wrote about how several proxy servers used by those wishing to search and
surf anonymously had apparently been blocked by Google, including the popular
Tor service. Google’s since explained why
these were blocked and how human users can get around the barrier.
Google told me that someone or something was using the Tor system to hit them
with an extremely large number of queries, which caused the block on the network
to come online.
Couldn’t Google have done this in a way to filter out the humans but block
the spiders? Cory Doctorow, who wrote the
Boing post on the subject, especially felt Google was being too heavy
handed. In an email exchange we had, he wrote me:
Google has a lot of engineering talent, but it approached this problem with
a fireax, not a scalpel.
Actually, Google is using both a fireax and a scalpel. It’s just that some
Tor users might not see the scalpel, if they have cookies disabled, from what I
A human user, with a browser that accepts cookies, would get a slightly
different block page. This one would allowing them to prove they weren’t a
spider via a CAPTCHA code.
Notice how the second example has a part that says:
To continue searching, please type the characters you see below
After this is a code, a CAPTCHA, a system to filter out robots that can’t
read the text in the image.
Anyone set to accept cookies will see the CAPTCHA challenge, be able to fill
it out and continue searching. But isn’t accepting cookies defeating the purpose
of using a system like Tor designed to keep you anonymous?
Not necessarily. For example, in Firefox, you could choose to have cookies
cleared every time you close the browser. That means for your searching session,
Google will only know that someone from an anonymous IP (it can’t be traced back
to you, remember) did a series of searches for a particular session of time.
Close your browser, come back to Google, and you’d get a new cookie (along
with an entirely new IP address). There would be no way to associate your
searches over a long period of time, which potentially could lead to how one
person was identified in the recent
AOL data release
case — assuming somehow, someway, someone got to all of Google’s data over
It’s unlikely — though still possible — that you could do enough searching
within one session to give yourself away just based on your queries. For those
still concerned about this, I suppose you could do a search, then clear your
cookie and search again. Alternatively, don’t search for anything that you think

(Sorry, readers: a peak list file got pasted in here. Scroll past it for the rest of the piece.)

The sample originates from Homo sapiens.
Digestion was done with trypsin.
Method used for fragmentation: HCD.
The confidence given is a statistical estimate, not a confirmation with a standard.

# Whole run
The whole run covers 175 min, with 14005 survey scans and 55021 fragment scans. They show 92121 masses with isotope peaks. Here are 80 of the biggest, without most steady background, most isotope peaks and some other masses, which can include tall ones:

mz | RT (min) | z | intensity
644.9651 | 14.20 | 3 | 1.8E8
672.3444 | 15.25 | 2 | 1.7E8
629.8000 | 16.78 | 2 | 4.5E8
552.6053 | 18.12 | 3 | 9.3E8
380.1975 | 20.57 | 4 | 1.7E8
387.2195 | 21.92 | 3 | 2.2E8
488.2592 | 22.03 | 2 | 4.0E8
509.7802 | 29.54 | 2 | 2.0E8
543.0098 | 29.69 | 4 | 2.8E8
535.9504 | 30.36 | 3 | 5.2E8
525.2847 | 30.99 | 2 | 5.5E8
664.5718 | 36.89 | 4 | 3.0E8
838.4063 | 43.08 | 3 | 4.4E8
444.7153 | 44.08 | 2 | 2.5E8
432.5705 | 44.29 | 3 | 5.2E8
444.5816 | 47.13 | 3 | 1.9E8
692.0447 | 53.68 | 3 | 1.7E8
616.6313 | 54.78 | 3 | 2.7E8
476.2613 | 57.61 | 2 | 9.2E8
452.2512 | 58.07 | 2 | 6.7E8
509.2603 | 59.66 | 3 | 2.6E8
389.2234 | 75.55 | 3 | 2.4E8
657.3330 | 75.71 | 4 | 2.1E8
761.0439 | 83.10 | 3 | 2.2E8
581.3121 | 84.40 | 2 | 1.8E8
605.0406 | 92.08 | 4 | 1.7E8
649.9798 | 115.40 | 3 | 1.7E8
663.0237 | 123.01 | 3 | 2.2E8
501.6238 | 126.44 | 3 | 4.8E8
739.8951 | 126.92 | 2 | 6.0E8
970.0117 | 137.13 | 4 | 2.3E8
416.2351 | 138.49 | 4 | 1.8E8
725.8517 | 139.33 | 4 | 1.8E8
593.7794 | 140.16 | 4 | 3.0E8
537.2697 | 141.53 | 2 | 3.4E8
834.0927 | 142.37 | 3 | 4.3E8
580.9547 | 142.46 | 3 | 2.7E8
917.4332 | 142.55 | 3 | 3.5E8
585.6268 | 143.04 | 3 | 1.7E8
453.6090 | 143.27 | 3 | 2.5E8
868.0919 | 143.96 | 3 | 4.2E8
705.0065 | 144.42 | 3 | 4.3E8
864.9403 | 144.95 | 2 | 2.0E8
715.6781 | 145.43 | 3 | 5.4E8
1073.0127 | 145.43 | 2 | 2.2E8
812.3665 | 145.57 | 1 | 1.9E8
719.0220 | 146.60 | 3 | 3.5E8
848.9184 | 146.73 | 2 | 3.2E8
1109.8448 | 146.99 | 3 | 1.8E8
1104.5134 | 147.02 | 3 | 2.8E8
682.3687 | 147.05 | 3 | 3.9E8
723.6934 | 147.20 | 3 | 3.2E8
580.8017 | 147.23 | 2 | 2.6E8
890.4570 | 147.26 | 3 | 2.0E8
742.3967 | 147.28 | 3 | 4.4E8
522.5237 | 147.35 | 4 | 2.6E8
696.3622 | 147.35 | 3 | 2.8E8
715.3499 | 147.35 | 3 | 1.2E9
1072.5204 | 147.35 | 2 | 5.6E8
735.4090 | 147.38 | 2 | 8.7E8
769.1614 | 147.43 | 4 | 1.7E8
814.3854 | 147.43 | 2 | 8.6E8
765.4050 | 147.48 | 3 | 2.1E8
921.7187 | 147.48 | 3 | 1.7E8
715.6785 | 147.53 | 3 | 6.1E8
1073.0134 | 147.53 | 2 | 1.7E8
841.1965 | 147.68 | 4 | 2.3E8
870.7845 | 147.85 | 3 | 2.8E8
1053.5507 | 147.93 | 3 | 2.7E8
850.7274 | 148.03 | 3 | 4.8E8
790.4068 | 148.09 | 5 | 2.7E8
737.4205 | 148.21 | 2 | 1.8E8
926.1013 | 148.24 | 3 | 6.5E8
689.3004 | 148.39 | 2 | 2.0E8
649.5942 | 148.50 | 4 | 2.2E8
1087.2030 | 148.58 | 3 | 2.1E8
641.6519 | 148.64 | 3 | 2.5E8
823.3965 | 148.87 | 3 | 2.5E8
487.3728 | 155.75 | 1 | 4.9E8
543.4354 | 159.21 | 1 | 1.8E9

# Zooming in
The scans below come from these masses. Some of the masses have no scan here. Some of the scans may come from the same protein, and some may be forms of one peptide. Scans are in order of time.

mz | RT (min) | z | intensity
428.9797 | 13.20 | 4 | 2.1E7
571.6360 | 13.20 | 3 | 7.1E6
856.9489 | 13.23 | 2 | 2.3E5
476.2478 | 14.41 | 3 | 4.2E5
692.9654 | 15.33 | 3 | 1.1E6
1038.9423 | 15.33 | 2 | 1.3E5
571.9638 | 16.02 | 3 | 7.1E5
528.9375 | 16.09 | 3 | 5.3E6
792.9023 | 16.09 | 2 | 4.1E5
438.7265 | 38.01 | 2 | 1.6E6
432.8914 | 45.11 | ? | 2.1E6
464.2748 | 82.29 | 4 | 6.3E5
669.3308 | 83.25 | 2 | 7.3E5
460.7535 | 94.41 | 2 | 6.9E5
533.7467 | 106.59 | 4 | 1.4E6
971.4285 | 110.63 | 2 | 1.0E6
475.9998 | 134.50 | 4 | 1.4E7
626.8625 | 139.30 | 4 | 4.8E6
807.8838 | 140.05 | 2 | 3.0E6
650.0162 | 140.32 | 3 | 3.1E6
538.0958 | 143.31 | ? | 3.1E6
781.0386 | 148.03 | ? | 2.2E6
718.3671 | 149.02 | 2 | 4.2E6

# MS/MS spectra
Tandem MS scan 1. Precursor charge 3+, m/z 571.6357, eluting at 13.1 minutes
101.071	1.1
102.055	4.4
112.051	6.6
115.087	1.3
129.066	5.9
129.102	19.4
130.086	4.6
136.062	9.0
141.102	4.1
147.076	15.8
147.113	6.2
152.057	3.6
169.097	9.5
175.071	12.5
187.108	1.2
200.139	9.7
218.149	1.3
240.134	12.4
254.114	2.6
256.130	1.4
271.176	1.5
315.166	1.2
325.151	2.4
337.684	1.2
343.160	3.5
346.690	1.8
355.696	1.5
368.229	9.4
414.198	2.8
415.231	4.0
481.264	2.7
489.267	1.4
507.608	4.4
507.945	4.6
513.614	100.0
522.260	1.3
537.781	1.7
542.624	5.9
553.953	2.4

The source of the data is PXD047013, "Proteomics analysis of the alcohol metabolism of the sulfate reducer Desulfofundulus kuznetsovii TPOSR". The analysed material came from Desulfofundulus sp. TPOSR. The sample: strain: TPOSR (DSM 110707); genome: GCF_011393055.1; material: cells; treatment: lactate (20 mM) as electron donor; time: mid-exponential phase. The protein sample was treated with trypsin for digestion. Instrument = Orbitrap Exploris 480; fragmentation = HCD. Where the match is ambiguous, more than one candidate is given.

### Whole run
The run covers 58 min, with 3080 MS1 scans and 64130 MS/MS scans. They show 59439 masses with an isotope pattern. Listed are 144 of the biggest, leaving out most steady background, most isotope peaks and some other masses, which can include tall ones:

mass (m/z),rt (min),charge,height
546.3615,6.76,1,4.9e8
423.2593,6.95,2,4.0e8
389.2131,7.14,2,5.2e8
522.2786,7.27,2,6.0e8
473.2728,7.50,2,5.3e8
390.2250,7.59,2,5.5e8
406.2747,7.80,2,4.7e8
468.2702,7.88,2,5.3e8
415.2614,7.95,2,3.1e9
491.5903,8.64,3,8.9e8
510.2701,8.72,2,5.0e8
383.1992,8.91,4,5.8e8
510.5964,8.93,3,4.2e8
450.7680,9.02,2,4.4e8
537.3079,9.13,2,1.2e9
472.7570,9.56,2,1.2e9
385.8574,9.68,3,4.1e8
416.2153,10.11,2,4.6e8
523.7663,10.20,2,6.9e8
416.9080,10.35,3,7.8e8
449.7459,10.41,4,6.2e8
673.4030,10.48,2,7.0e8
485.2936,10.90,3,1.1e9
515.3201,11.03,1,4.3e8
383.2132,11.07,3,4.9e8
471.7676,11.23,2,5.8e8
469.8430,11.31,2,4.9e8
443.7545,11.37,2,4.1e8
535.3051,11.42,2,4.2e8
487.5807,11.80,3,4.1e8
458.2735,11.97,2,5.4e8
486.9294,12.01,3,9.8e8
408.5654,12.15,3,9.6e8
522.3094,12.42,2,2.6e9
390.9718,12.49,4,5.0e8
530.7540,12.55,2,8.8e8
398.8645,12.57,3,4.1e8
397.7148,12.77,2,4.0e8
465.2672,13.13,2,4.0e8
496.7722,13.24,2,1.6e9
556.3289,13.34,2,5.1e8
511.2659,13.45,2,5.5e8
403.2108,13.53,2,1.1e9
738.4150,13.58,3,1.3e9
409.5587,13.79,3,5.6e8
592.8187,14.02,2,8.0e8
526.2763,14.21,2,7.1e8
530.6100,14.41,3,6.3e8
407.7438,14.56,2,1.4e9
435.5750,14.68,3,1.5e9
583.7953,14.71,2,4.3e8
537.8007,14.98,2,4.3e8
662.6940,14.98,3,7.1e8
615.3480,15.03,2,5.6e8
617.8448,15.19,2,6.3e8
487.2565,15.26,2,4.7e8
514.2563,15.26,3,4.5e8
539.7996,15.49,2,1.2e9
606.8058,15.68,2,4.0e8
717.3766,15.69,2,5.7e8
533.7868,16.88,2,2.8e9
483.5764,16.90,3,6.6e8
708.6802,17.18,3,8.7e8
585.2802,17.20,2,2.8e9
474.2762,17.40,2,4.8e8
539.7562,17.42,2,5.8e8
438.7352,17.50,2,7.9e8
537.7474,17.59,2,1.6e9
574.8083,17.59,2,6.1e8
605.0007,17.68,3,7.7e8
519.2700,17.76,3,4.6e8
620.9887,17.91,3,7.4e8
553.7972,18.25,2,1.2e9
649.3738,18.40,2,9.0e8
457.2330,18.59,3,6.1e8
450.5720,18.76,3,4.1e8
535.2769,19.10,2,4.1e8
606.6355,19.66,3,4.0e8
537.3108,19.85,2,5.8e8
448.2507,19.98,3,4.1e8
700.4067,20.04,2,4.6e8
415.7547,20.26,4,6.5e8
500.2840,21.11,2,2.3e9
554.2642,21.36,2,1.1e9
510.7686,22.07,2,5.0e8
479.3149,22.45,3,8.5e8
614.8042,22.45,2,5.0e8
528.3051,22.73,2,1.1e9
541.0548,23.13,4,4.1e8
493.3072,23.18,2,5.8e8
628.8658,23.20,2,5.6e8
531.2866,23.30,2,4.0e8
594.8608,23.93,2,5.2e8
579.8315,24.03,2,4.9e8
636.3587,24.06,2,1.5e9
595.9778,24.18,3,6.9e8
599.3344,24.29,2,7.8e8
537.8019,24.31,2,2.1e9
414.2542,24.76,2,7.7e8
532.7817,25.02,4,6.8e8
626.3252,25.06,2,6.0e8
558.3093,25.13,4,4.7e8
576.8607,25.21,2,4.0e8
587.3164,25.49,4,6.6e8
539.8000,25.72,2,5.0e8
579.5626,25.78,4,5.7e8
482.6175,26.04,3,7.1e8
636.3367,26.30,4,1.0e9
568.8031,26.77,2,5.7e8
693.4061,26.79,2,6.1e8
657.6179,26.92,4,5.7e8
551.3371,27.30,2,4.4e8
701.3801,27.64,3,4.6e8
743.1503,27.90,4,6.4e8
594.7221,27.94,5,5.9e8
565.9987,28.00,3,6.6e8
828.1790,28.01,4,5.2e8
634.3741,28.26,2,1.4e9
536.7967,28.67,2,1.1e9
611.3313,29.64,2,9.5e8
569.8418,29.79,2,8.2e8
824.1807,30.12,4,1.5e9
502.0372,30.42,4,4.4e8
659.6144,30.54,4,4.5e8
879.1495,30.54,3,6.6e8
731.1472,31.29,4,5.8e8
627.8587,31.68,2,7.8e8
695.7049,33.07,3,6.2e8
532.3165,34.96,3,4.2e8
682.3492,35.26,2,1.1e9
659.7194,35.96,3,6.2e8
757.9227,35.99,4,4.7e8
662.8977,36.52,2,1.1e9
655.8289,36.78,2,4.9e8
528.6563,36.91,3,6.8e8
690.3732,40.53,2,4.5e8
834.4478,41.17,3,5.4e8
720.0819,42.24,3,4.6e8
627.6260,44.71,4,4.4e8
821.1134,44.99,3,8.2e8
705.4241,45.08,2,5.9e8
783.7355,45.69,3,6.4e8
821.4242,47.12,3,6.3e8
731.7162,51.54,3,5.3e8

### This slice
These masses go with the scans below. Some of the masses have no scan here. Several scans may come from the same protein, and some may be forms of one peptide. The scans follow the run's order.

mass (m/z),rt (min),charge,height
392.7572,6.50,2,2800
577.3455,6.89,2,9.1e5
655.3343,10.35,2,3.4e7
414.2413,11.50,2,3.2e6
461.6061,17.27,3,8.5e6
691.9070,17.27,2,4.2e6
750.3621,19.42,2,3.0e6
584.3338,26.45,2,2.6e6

could potentially reveal who you are.
For more on protecting your search privacy, see my past posts
Engines Log IP Addresses & Cookies — And Why Care? and
Search Privacy: A Flowchart To Tracks You Leave Behind.
Could Google do things better? Absolutely. Since many people using services
like Tor might not be allowing cookies, Google should change the page that comes
up for "robots" to say something like "if you’re a human, please allow cookies,
and then you’ll get a code to let you in." Google could even take the further
step of detailing how to set up cookies and clear them in popular browsers to
better guide those concerned about privacy. And to be fair, all the search
engines could do more on that front.
That page can definitely be more helpful in other ways. When I’ve heard of
this happening in the past,
it was typically because someone from a particular ISP or shared IP address was
doing a lot of rank checking. That might cause the entire IP range to get
Unfortunately, Google’s current warning page doesn’t give the unfortunate
innocent users much guidance that things outside their control might be to
blame. Instead, it sends them thinking that maybe they’ve got a virus or spyware.
I can see that has
caused at least one person to waste time checking how to "fix" a problem
they didn’t have.
It would also be nice to see more help pages on Google about this in general.
All these things are ideas Google said it will consider.
Postscript: Cory emailed me this:
Danny, I believe that they could solve this problem without requiring cookies — for example, they could embed a RESTful, expriring GUID in the URL-line on the successful solution of a CAPTCHA: